|Ph.D Student||Alexandra Weinstein|
|Subject||Parametric Investigation of a Hybrid Motor Using a Paraffin-|
|Department||Department of Aerospace Engineering||Supervisor||Professor Emeritus Gany Alon|
|Full Thesis text - in Hebrew|
Hybrid motors consist of fuel and oxidizer components in different physical states. The combination of safety, possibility of on/off operations, and high energetic performance, makes them attractive for large launch boosters that require high thrust levels. However, classical hybrid systems employing polymeric fuels are characterized by relatively low thrust levels resulting from their low fuel regression rate.
This work investigates both experimentally and theoretically the combustion phenomena of a new class of high regression rate liquefying fuels, particularly paraffin-based fuels.
The experimental part focused on measuring fuel regression rate, motor energetic performance, and combustion efficiency of paraffin-based fuels, providing a broad data base consisting of hundreds of stating firing tests in a lab-scale motor employing gaseous oxygen as the oxidizer. Plain paraffin undergoes severe melting during combustion causing up to 6-fold regression rate increase compared to polymeric fuels. However, its excessive melting may lead to incomplete combustion and its mechanical properties are poor, particularly at high ambient temperature. Hence, plain paraffin may not be adequate for practical motors. An original contribution of the present study has been the investigation of fuel grains consisting of solid paraffin granules mixed within a polymeric HTPB binder. It was found that such a fuel has improved mechanical properties and combustion efficiency (over 95%) as well as less melting during combustion. Hence, though such fuel increases regression rate only about 3-fold compared to polymeric fuels, it may be a very promising solution, combining high regression rate with good mechanical properties.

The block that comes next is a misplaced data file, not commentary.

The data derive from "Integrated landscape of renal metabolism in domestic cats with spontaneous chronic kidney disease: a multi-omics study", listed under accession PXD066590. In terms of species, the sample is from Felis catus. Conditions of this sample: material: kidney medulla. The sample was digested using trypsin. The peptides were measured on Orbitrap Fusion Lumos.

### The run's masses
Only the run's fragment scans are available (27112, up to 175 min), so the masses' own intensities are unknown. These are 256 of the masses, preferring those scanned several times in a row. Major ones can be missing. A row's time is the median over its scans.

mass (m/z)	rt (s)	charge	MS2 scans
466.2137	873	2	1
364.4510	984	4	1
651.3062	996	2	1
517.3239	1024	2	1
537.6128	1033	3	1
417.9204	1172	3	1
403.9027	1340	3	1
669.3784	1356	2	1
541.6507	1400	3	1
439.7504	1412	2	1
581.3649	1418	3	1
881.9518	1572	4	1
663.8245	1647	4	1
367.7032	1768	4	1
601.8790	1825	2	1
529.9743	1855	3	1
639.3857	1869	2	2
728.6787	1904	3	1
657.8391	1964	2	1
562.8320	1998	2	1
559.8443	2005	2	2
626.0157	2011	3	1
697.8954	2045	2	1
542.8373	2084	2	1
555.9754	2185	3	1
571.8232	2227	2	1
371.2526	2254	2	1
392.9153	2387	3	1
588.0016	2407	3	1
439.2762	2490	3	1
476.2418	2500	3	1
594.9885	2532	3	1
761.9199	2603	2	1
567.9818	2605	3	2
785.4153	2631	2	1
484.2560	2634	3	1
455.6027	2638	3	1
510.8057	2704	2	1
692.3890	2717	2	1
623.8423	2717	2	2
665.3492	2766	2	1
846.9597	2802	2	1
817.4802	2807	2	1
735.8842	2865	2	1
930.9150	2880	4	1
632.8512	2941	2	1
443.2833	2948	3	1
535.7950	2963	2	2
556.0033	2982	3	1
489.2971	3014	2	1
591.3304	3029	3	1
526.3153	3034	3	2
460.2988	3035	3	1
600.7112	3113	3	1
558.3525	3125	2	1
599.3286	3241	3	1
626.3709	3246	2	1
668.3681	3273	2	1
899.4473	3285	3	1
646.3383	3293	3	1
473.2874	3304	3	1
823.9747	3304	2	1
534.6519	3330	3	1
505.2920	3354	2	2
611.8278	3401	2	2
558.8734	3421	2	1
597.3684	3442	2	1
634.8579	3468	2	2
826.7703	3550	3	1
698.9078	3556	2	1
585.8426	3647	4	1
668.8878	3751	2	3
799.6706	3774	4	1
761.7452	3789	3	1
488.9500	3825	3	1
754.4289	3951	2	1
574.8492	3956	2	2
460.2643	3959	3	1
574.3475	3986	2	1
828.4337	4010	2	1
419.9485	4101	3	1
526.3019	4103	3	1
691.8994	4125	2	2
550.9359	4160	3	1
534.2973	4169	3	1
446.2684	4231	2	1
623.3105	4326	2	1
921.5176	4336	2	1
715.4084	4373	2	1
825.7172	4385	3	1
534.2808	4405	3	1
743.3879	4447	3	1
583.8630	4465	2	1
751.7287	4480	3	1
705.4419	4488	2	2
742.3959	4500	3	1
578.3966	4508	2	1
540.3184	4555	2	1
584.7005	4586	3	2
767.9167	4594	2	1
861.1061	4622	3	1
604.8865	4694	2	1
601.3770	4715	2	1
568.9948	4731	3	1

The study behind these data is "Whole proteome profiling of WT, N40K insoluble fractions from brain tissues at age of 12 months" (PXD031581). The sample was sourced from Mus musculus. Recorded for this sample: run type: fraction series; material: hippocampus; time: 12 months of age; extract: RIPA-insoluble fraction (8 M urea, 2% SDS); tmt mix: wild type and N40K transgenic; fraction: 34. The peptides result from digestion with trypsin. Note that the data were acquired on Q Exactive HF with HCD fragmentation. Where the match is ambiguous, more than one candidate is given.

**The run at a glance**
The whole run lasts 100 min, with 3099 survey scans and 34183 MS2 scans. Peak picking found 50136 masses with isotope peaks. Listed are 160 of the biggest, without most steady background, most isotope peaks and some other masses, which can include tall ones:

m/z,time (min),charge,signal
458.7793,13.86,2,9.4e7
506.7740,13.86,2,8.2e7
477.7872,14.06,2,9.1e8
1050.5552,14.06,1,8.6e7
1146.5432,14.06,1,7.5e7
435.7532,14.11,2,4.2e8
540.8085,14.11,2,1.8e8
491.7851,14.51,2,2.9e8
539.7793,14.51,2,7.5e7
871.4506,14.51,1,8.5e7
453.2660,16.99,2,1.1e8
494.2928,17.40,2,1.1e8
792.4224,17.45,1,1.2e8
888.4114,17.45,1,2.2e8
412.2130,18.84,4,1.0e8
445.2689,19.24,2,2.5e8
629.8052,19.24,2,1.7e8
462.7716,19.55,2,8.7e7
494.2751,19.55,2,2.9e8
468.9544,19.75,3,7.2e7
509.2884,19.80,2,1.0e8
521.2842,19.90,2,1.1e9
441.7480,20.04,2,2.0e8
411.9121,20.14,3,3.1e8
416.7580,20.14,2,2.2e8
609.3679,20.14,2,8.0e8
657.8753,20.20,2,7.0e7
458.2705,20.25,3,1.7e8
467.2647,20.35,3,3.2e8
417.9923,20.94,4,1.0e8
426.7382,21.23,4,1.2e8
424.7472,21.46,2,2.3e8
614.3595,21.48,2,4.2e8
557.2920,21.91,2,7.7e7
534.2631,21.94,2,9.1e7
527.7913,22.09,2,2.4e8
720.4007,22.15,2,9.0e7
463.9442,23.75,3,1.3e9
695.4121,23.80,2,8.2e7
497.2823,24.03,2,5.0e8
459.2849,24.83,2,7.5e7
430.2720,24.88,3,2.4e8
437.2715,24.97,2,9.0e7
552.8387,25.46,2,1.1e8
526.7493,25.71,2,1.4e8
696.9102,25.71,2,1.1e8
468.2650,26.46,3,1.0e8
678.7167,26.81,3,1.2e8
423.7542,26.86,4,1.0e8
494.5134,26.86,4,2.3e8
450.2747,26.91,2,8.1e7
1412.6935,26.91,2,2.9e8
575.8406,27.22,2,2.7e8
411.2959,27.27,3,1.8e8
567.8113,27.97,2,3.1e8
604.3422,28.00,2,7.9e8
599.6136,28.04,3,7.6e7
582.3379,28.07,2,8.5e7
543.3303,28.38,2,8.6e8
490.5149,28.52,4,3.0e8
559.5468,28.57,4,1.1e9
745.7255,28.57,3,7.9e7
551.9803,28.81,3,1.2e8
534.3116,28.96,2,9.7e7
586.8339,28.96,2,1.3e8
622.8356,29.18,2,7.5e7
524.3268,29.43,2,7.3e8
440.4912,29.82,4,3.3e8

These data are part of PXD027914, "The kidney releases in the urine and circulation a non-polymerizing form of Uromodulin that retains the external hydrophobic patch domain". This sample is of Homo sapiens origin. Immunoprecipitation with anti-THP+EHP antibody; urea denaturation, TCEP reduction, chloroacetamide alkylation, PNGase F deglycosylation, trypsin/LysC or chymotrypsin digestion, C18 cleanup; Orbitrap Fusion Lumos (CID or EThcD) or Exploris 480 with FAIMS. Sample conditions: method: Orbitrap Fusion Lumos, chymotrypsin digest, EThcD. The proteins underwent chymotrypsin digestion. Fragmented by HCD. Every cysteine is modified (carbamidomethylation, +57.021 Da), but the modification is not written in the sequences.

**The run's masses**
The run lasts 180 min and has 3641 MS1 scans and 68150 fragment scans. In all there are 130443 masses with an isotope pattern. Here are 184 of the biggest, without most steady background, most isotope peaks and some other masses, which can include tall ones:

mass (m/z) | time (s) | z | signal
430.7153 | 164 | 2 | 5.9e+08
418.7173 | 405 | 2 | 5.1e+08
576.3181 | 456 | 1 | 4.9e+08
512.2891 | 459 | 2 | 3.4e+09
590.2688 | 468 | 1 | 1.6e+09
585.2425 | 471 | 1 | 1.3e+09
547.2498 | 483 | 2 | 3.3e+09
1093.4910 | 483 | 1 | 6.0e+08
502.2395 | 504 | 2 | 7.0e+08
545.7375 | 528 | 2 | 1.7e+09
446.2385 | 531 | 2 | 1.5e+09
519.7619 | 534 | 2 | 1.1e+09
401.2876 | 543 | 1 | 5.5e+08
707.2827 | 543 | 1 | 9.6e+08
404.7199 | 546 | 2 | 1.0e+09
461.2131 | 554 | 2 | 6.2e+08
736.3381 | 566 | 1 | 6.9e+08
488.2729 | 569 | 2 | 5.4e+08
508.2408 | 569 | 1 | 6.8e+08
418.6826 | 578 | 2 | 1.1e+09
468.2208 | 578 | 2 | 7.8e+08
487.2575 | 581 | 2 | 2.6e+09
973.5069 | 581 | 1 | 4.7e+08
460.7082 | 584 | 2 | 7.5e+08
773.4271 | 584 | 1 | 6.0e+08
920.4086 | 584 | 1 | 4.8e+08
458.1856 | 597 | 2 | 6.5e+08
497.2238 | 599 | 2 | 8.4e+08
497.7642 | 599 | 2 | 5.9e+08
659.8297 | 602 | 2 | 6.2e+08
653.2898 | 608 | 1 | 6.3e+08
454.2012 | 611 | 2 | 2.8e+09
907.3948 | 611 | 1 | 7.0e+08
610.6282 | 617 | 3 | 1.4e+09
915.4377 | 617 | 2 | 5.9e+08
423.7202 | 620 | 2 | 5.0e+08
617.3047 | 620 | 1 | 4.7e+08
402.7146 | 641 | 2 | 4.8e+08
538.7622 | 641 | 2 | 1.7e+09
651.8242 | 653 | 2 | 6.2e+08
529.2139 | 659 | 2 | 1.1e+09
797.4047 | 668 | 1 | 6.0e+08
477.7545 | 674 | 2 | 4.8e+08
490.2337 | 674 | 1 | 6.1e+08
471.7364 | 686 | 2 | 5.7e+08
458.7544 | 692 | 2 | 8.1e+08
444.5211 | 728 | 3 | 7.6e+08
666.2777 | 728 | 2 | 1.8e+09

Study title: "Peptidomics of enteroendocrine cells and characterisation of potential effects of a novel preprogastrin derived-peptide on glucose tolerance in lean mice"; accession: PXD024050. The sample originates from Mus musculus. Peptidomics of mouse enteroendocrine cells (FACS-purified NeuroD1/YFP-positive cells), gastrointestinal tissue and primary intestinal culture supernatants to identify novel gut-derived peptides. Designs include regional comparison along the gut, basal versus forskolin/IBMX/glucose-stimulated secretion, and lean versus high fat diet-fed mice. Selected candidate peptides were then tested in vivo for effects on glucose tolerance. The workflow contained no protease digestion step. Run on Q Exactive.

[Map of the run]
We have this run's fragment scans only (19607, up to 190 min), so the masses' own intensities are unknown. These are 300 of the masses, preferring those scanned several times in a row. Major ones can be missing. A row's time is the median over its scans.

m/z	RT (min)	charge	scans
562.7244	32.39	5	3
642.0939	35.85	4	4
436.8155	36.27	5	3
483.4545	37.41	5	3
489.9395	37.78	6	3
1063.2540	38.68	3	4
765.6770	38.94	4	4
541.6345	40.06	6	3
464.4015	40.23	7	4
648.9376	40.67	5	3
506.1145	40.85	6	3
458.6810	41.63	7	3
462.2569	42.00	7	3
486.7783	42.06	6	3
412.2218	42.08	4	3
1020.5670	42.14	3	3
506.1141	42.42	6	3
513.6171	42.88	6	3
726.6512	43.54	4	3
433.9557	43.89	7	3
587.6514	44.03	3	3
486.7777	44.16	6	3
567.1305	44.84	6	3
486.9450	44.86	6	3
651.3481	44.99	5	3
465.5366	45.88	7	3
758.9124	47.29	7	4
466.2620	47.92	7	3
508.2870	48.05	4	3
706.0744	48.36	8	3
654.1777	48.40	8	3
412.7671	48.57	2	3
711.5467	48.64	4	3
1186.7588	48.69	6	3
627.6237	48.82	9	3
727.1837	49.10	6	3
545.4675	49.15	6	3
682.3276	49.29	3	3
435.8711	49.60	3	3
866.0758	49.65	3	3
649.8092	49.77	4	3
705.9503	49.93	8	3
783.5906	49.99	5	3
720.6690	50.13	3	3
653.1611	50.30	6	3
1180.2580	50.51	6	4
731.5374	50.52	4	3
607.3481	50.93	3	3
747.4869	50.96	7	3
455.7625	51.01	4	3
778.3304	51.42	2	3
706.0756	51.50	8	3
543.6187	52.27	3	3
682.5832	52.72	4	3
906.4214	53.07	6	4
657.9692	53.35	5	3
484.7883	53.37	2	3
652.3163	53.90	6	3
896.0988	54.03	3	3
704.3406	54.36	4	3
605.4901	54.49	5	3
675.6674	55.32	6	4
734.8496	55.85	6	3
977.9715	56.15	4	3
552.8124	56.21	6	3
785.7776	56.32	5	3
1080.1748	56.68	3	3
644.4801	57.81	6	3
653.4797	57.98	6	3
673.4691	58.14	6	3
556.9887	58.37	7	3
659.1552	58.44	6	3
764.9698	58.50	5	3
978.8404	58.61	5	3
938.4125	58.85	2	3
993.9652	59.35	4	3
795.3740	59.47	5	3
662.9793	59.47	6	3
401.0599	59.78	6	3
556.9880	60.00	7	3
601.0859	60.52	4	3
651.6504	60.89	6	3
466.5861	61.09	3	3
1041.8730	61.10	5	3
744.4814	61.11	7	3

The theoretical model developed in this research aimed at predicting the overall regression rate (equal to the melting rate), the contributions of the different mass loss mechanisms, and the thickness and velocity of the liquid (melt) layer formed during the combustion of liquefying (paraffin) fuels. Besides the mass loss mechanisms of fuel evaporation and liquid droplet entrainment into the core gas flow, reported in the literature, the present work proposed and analyzed an additional novel mechanism of melt layer flowing along the burning fuel surface. It was shown that in the range of operating conditions investigated in this research, evaporation has the largest contribution to the overall regression rate, whereas liquid drop entrainment and melt flow have comparable contributions. At higher oxidizer fluxes entrainment is predicted to become more dominant. A good agreement has been demonstrated between the model prediction and test results.